The electrokinetic behavior of red cell membrane vesicles of normal (ROV) and inverted (IOV) sidedness has been characterized using the laser Doppler technique of electrophoretic light scattering (ELS). At neutral pH ROV have a (approx. 25%) higher electrophoretic mobility than IOV and the two peaks can be resolved in the ELS spectrum to provide a quantitative estimate of the IOV/ROV ratio which is consistent with the ratio determined by assay of the activity of acetylcholinesterase. The ROV peak coincides with the mobility of fresh red blood cells and of resealed ghosts. Neuraminidase treatment reduces the ROV mobility by a factor of 2.6, while the IOV peak is reduced only slightly (<5%). Treatment with trypsin results in a single narrow ELS peak at about 60% of the mobility of ROV. Treatment of IOV with phospholipase C leaves the electrophoretic mobility unaltered, whereas treatment with phospholipase D increases their mode mobility by 22%. The mobility titration curve of IOV from pH 2 to pH 10 reveals three distinct inflection points which may be assigned to chemical groups on the cytoplasmic surface of the red cell membrane.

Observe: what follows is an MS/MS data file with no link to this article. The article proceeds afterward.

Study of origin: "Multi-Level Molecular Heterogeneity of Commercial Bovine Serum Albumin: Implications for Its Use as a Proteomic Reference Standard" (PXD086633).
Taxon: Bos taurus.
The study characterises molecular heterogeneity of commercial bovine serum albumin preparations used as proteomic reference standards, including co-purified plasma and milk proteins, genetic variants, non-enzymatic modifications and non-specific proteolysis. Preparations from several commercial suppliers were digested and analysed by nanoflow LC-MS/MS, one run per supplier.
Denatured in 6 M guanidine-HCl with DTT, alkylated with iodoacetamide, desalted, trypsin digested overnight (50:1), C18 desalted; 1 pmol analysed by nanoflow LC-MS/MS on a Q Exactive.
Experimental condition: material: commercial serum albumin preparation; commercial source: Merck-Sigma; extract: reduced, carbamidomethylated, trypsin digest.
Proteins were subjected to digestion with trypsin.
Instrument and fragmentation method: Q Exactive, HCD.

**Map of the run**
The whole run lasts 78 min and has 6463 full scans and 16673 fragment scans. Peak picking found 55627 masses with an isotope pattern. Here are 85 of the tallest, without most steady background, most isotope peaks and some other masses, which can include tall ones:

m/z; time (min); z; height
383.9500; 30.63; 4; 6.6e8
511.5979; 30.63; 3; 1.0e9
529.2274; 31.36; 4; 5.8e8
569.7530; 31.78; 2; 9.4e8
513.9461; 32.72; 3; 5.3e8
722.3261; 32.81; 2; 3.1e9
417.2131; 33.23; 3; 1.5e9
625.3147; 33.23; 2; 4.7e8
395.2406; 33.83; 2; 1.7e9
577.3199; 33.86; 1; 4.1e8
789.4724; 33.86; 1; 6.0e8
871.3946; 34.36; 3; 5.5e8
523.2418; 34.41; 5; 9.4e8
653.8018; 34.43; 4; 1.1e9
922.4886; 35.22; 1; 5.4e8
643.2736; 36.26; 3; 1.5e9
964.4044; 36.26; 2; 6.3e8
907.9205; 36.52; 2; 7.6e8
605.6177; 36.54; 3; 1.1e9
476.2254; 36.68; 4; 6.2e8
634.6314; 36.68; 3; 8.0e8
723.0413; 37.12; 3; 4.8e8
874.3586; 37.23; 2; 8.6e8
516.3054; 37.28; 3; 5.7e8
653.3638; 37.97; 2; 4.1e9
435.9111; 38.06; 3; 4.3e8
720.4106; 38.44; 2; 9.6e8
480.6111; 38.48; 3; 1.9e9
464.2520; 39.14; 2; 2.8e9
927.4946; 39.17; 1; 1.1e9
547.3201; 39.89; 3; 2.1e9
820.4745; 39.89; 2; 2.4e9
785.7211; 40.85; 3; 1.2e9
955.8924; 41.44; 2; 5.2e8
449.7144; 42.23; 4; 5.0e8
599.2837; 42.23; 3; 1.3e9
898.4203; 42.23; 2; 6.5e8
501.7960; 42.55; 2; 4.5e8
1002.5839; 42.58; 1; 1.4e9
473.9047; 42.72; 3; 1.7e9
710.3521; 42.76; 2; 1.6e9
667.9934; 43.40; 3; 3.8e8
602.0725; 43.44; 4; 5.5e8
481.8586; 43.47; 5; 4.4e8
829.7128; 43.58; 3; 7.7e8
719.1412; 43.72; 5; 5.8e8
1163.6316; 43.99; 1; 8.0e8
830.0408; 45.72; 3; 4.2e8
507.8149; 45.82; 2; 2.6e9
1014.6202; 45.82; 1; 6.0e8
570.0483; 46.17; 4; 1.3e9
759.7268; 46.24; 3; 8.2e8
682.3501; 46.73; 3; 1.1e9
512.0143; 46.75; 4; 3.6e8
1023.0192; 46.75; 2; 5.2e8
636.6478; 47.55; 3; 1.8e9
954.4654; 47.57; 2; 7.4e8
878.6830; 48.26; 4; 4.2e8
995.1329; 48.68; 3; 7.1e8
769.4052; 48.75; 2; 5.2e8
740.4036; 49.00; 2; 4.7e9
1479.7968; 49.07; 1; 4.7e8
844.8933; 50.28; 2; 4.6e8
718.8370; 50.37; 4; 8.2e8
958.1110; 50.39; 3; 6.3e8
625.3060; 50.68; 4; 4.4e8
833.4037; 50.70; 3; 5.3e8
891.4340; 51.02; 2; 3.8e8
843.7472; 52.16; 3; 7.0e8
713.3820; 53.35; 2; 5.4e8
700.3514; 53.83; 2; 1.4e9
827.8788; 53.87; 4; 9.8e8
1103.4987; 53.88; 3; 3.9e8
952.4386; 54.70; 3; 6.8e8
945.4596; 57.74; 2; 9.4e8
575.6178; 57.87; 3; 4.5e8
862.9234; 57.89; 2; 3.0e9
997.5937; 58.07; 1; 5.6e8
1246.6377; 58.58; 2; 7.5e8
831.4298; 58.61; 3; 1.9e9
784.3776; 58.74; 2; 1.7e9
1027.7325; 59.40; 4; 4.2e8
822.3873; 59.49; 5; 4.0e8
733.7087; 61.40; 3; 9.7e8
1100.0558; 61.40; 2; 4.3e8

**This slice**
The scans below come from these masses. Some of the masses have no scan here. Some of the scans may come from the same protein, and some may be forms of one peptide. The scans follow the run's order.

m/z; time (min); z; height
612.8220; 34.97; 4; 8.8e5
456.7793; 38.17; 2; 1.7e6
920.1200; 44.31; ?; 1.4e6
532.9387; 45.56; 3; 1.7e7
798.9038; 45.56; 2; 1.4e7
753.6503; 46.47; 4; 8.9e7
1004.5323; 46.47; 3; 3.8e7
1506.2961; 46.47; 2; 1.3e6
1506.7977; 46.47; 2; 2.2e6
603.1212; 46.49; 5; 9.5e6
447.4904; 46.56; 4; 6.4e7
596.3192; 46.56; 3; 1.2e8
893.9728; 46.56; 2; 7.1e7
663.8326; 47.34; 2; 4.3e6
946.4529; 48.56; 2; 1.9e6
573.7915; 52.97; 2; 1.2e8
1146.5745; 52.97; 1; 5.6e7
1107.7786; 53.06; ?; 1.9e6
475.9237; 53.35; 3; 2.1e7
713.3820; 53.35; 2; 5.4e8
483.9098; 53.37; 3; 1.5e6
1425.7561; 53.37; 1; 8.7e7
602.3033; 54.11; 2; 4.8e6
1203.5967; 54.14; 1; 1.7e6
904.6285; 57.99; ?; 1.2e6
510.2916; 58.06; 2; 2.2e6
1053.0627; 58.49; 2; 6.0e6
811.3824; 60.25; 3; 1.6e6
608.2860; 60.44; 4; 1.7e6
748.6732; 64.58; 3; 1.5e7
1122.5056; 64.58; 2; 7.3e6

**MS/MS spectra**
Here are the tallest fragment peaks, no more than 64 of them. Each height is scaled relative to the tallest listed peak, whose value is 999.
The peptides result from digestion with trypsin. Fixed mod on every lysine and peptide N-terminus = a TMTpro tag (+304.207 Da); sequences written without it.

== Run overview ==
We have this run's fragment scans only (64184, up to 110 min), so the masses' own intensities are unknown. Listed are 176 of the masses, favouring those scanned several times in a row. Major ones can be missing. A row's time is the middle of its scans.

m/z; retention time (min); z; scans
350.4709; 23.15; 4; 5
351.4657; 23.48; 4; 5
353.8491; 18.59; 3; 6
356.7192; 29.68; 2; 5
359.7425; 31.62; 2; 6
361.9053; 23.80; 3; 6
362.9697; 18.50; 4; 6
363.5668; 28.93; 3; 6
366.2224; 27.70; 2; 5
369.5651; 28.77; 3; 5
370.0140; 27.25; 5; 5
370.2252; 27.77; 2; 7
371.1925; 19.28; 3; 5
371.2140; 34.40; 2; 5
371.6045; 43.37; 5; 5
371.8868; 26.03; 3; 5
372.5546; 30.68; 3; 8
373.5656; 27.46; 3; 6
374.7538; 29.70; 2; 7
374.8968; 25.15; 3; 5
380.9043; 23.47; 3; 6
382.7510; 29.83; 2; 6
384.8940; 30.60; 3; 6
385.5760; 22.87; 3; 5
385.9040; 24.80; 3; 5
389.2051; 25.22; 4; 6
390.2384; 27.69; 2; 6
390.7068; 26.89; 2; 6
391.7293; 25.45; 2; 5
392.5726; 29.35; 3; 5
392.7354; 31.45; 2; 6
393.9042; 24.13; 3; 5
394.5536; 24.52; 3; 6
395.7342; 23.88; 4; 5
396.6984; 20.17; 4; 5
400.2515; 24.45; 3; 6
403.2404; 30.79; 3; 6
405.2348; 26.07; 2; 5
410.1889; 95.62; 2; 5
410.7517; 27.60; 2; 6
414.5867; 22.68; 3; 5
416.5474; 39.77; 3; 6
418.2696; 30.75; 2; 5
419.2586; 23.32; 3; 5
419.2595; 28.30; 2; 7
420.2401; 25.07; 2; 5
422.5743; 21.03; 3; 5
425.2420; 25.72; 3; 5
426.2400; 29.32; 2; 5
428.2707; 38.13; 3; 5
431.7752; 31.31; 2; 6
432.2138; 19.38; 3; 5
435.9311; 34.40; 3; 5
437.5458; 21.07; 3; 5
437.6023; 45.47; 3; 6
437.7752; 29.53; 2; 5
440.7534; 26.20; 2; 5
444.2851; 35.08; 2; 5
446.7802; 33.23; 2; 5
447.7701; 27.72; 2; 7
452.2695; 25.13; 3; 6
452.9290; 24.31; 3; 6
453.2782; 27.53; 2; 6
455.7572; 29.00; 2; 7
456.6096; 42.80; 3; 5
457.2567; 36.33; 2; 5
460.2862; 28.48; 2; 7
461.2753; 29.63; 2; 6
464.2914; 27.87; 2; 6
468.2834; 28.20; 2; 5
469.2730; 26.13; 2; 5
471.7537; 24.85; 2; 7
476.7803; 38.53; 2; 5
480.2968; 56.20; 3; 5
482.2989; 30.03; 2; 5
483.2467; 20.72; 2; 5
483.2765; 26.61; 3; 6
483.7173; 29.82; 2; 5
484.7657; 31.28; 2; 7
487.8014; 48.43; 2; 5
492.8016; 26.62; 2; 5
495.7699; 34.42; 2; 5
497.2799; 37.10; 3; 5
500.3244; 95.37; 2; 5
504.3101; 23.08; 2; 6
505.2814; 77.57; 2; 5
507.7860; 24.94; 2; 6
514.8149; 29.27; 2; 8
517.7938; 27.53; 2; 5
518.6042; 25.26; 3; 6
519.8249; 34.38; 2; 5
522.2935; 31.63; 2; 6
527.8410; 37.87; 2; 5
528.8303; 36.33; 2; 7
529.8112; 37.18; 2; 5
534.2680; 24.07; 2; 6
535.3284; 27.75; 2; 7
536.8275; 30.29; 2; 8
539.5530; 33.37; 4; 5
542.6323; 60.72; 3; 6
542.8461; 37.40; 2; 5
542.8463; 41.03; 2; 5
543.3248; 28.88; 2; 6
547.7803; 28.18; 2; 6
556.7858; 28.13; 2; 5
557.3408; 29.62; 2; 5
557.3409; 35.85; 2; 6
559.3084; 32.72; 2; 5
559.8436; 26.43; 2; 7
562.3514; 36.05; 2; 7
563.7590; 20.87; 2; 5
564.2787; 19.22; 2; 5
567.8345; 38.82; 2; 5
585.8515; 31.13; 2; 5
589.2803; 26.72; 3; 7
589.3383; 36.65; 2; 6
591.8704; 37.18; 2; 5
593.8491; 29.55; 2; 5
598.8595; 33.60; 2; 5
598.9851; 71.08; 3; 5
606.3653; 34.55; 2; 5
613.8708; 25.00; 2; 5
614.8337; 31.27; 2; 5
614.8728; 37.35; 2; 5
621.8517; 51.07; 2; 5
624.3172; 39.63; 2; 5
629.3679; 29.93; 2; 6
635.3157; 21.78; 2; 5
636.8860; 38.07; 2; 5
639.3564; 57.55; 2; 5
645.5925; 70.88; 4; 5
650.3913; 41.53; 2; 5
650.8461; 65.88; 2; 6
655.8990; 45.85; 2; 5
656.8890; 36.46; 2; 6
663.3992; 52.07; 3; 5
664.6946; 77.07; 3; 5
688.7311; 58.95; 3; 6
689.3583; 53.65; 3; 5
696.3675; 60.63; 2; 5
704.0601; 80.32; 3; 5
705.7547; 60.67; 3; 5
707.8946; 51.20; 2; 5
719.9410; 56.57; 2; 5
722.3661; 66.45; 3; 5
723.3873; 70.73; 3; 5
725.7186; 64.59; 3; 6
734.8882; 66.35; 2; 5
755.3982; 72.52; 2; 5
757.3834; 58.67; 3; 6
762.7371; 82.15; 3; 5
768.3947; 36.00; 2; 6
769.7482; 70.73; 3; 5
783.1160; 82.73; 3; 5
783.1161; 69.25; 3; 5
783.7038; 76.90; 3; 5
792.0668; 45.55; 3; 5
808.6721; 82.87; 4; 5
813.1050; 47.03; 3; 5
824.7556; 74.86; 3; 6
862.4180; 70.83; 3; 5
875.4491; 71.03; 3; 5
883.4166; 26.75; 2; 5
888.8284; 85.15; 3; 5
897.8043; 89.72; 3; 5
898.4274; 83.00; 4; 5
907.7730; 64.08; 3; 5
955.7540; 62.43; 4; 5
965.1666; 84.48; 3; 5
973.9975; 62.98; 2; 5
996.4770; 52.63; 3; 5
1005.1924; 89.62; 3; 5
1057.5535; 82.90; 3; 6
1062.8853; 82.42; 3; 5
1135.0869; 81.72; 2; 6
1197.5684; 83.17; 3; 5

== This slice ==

- Electrokinetic behavior
- Electrophoretic light scattering
- Erythrocyte membrane